In the Engineering Building, Room 315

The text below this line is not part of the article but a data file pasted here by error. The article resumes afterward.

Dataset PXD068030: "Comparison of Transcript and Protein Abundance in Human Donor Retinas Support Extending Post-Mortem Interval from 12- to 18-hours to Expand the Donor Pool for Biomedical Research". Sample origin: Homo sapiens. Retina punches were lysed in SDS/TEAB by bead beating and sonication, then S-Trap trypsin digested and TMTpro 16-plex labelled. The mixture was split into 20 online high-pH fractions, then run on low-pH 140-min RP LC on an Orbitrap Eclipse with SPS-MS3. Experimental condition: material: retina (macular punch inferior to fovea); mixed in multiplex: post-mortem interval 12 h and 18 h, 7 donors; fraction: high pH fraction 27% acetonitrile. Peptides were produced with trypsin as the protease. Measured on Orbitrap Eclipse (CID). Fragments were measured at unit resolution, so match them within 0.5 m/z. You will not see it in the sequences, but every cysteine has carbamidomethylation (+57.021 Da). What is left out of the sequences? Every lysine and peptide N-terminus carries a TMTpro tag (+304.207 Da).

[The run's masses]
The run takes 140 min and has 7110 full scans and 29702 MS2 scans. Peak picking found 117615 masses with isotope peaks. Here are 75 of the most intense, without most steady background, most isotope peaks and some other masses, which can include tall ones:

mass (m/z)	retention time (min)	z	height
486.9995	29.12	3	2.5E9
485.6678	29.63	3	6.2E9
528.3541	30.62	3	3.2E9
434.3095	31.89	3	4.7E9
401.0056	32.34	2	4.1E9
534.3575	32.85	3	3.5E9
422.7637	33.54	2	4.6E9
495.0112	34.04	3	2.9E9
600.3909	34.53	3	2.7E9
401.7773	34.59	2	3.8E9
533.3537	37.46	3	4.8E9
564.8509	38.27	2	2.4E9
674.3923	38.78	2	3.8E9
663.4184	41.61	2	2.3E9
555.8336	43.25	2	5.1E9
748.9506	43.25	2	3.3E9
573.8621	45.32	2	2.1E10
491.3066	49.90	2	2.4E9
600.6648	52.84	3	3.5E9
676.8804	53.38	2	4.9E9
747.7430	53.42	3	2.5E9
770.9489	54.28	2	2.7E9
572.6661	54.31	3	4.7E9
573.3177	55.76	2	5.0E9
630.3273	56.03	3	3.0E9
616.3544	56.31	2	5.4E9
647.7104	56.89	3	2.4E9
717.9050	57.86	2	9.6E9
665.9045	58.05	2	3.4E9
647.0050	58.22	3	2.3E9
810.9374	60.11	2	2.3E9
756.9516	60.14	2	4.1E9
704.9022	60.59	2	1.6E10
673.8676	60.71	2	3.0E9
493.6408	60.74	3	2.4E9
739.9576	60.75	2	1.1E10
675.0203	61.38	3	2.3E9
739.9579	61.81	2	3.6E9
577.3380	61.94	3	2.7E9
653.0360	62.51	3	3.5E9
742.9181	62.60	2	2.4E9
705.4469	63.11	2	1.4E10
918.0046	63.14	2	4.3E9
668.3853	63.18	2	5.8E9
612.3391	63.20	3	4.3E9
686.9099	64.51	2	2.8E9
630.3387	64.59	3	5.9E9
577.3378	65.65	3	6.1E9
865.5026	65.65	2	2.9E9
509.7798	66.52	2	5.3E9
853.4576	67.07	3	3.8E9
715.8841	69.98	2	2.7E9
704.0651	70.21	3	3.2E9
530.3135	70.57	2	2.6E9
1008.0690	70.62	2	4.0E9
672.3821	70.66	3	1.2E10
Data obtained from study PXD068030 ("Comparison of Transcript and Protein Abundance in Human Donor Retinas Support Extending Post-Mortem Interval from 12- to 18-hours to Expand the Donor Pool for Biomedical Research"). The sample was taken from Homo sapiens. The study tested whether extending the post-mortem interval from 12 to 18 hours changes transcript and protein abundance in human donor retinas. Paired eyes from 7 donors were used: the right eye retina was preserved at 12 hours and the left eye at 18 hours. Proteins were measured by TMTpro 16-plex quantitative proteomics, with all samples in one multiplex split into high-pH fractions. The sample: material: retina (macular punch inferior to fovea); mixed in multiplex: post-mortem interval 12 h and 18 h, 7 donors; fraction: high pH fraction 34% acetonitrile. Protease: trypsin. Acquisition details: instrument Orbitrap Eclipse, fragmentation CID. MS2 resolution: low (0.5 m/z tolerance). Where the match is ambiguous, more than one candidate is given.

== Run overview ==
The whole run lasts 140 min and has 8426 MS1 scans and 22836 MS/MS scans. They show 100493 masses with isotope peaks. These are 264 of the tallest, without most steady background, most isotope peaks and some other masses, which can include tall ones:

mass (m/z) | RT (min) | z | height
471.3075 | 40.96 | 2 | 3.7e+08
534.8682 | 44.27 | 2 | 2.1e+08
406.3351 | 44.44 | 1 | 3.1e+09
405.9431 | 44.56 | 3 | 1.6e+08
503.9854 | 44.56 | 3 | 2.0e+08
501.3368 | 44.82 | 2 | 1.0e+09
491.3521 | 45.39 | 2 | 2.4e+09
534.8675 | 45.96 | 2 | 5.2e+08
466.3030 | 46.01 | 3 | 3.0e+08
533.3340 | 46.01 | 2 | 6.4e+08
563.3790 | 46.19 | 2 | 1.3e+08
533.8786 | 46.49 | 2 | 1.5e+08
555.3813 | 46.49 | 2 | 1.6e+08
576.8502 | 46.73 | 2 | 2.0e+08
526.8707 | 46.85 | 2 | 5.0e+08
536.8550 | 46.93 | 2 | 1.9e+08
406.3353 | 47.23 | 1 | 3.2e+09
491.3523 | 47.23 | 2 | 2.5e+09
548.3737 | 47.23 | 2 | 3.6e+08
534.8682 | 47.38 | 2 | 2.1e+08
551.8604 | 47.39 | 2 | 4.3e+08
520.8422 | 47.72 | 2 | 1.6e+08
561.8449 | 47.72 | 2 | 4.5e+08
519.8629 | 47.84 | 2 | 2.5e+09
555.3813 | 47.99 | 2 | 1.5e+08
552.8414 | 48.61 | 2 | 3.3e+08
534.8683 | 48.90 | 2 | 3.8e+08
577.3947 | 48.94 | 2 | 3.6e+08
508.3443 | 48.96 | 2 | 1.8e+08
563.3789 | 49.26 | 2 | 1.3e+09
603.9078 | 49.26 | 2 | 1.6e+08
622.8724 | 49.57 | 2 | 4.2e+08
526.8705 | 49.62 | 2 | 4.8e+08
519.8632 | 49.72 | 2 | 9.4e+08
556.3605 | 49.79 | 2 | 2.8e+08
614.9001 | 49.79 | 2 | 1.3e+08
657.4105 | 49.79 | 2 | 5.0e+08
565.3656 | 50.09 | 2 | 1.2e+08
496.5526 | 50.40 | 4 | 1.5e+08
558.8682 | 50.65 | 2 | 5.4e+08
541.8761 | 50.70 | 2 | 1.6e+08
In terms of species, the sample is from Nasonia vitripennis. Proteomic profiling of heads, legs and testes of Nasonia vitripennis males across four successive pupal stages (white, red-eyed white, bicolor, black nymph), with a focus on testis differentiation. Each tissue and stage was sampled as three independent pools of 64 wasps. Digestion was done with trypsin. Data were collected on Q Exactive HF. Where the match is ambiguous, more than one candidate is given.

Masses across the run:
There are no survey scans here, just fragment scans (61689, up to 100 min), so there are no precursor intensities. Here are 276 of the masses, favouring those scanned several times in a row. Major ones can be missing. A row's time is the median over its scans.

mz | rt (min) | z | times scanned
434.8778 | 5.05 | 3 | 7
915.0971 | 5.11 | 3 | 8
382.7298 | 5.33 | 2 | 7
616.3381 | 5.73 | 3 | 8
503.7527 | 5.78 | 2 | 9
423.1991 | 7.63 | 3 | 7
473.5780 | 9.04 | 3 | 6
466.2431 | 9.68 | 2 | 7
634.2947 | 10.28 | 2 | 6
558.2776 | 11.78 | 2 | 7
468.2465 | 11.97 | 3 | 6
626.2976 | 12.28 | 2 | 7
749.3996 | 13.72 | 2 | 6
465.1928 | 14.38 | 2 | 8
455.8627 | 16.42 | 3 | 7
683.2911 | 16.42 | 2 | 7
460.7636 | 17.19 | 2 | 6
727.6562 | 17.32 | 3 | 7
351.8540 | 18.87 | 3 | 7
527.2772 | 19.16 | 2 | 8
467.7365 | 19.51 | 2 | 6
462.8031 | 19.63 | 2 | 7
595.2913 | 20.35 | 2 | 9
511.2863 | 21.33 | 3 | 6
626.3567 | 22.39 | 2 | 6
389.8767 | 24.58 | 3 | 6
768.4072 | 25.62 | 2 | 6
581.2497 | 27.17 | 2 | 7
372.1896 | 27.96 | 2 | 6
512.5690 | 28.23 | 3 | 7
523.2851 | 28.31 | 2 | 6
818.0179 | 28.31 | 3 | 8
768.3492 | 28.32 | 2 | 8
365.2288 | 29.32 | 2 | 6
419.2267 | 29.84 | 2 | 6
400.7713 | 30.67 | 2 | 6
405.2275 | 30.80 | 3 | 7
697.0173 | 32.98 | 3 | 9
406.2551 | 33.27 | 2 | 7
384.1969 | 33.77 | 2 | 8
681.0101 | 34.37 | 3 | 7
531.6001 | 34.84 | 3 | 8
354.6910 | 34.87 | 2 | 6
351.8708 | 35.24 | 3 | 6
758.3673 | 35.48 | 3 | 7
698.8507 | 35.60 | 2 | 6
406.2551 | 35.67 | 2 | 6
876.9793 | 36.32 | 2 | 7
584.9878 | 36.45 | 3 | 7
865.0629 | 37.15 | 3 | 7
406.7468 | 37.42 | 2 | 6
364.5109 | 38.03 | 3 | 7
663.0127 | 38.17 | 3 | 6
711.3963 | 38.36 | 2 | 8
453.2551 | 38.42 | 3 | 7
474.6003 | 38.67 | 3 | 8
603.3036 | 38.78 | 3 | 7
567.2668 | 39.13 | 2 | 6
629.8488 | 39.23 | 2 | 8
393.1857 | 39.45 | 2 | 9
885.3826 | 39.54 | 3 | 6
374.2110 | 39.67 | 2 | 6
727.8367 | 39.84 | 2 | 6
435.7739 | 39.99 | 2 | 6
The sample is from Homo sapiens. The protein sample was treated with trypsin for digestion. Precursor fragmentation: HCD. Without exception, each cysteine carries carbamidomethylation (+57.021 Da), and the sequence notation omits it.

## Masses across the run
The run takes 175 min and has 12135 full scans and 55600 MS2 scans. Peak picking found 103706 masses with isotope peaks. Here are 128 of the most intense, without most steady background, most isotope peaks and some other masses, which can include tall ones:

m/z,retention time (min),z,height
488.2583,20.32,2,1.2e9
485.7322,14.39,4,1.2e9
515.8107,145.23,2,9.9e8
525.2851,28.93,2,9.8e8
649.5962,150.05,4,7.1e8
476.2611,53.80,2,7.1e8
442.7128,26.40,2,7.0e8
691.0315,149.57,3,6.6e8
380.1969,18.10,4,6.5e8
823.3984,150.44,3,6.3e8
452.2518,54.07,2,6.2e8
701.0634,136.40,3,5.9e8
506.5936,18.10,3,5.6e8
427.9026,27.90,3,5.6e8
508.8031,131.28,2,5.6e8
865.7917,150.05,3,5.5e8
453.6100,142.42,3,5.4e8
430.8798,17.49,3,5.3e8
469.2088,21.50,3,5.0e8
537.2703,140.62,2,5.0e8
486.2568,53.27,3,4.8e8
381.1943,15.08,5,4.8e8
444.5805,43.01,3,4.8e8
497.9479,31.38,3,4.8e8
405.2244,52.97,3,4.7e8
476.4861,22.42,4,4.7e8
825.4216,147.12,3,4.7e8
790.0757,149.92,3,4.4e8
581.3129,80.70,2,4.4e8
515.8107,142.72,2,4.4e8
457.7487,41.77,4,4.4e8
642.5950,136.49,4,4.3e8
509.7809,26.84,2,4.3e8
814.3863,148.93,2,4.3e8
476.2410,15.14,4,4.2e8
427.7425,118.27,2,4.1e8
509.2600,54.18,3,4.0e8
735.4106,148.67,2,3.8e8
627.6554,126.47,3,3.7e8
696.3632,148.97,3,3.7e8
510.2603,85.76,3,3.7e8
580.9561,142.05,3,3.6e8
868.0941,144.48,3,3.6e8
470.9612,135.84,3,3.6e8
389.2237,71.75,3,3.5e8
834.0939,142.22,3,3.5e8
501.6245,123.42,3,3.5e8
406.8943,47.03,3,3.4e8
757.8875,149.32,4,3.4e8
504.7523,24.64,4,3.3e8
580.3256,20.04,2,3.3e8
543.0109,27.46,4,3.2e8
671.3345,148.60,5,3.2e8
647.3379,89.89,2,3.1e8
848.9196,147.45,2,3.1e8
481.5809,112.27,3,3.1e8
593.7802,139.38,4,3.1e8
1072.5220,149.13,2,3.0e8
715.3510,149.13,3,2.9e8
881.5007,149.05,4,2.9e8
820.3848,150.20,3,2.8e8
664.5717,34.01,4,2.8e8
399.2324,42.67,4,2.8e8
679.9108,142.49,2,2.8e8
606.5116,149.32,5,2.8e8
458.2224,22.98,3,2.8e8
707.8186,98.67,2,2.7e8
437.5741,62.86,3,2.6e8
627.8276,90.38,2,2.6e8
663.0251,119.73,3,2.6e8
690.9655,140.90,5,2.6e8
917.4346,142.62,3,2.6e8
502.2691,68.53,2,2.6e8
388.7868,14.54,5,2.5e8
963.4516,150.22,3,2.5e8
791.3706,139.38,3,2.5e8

Abstract: Signal priority applications in the U.S. tend to be timid about giving priority to buses, because if they interrupt the green period of a competing traffic stream, they have no means of compensating that stream in the next signal cycle (by giving it a longer green period). Common restrictions set up to protect cross streets include preventing a priority interruption in consecutive signal cycles, having short extension intervals, and inhibiting priority when traffic is heavy on the cross street. In addition, most priority applications are limited to one or two simple control tactics, green extension and early green. As a result of these limitations, transit signal priority often falls far short of its potential, saving buses 3 seconds or less per intersection. We show how by using multiple intelligent signal priority tactics, in which traffic is aggressively interrupted but also compensated in the following cycle, large benefits can accrue to transit operations without any undue effect on general traffic. In a simulation study of four traffic signals around a large bus terminal in Boston, we found that average delay per bus could be reduced by almost 20 seconds per intersection with no change in average motorist delay.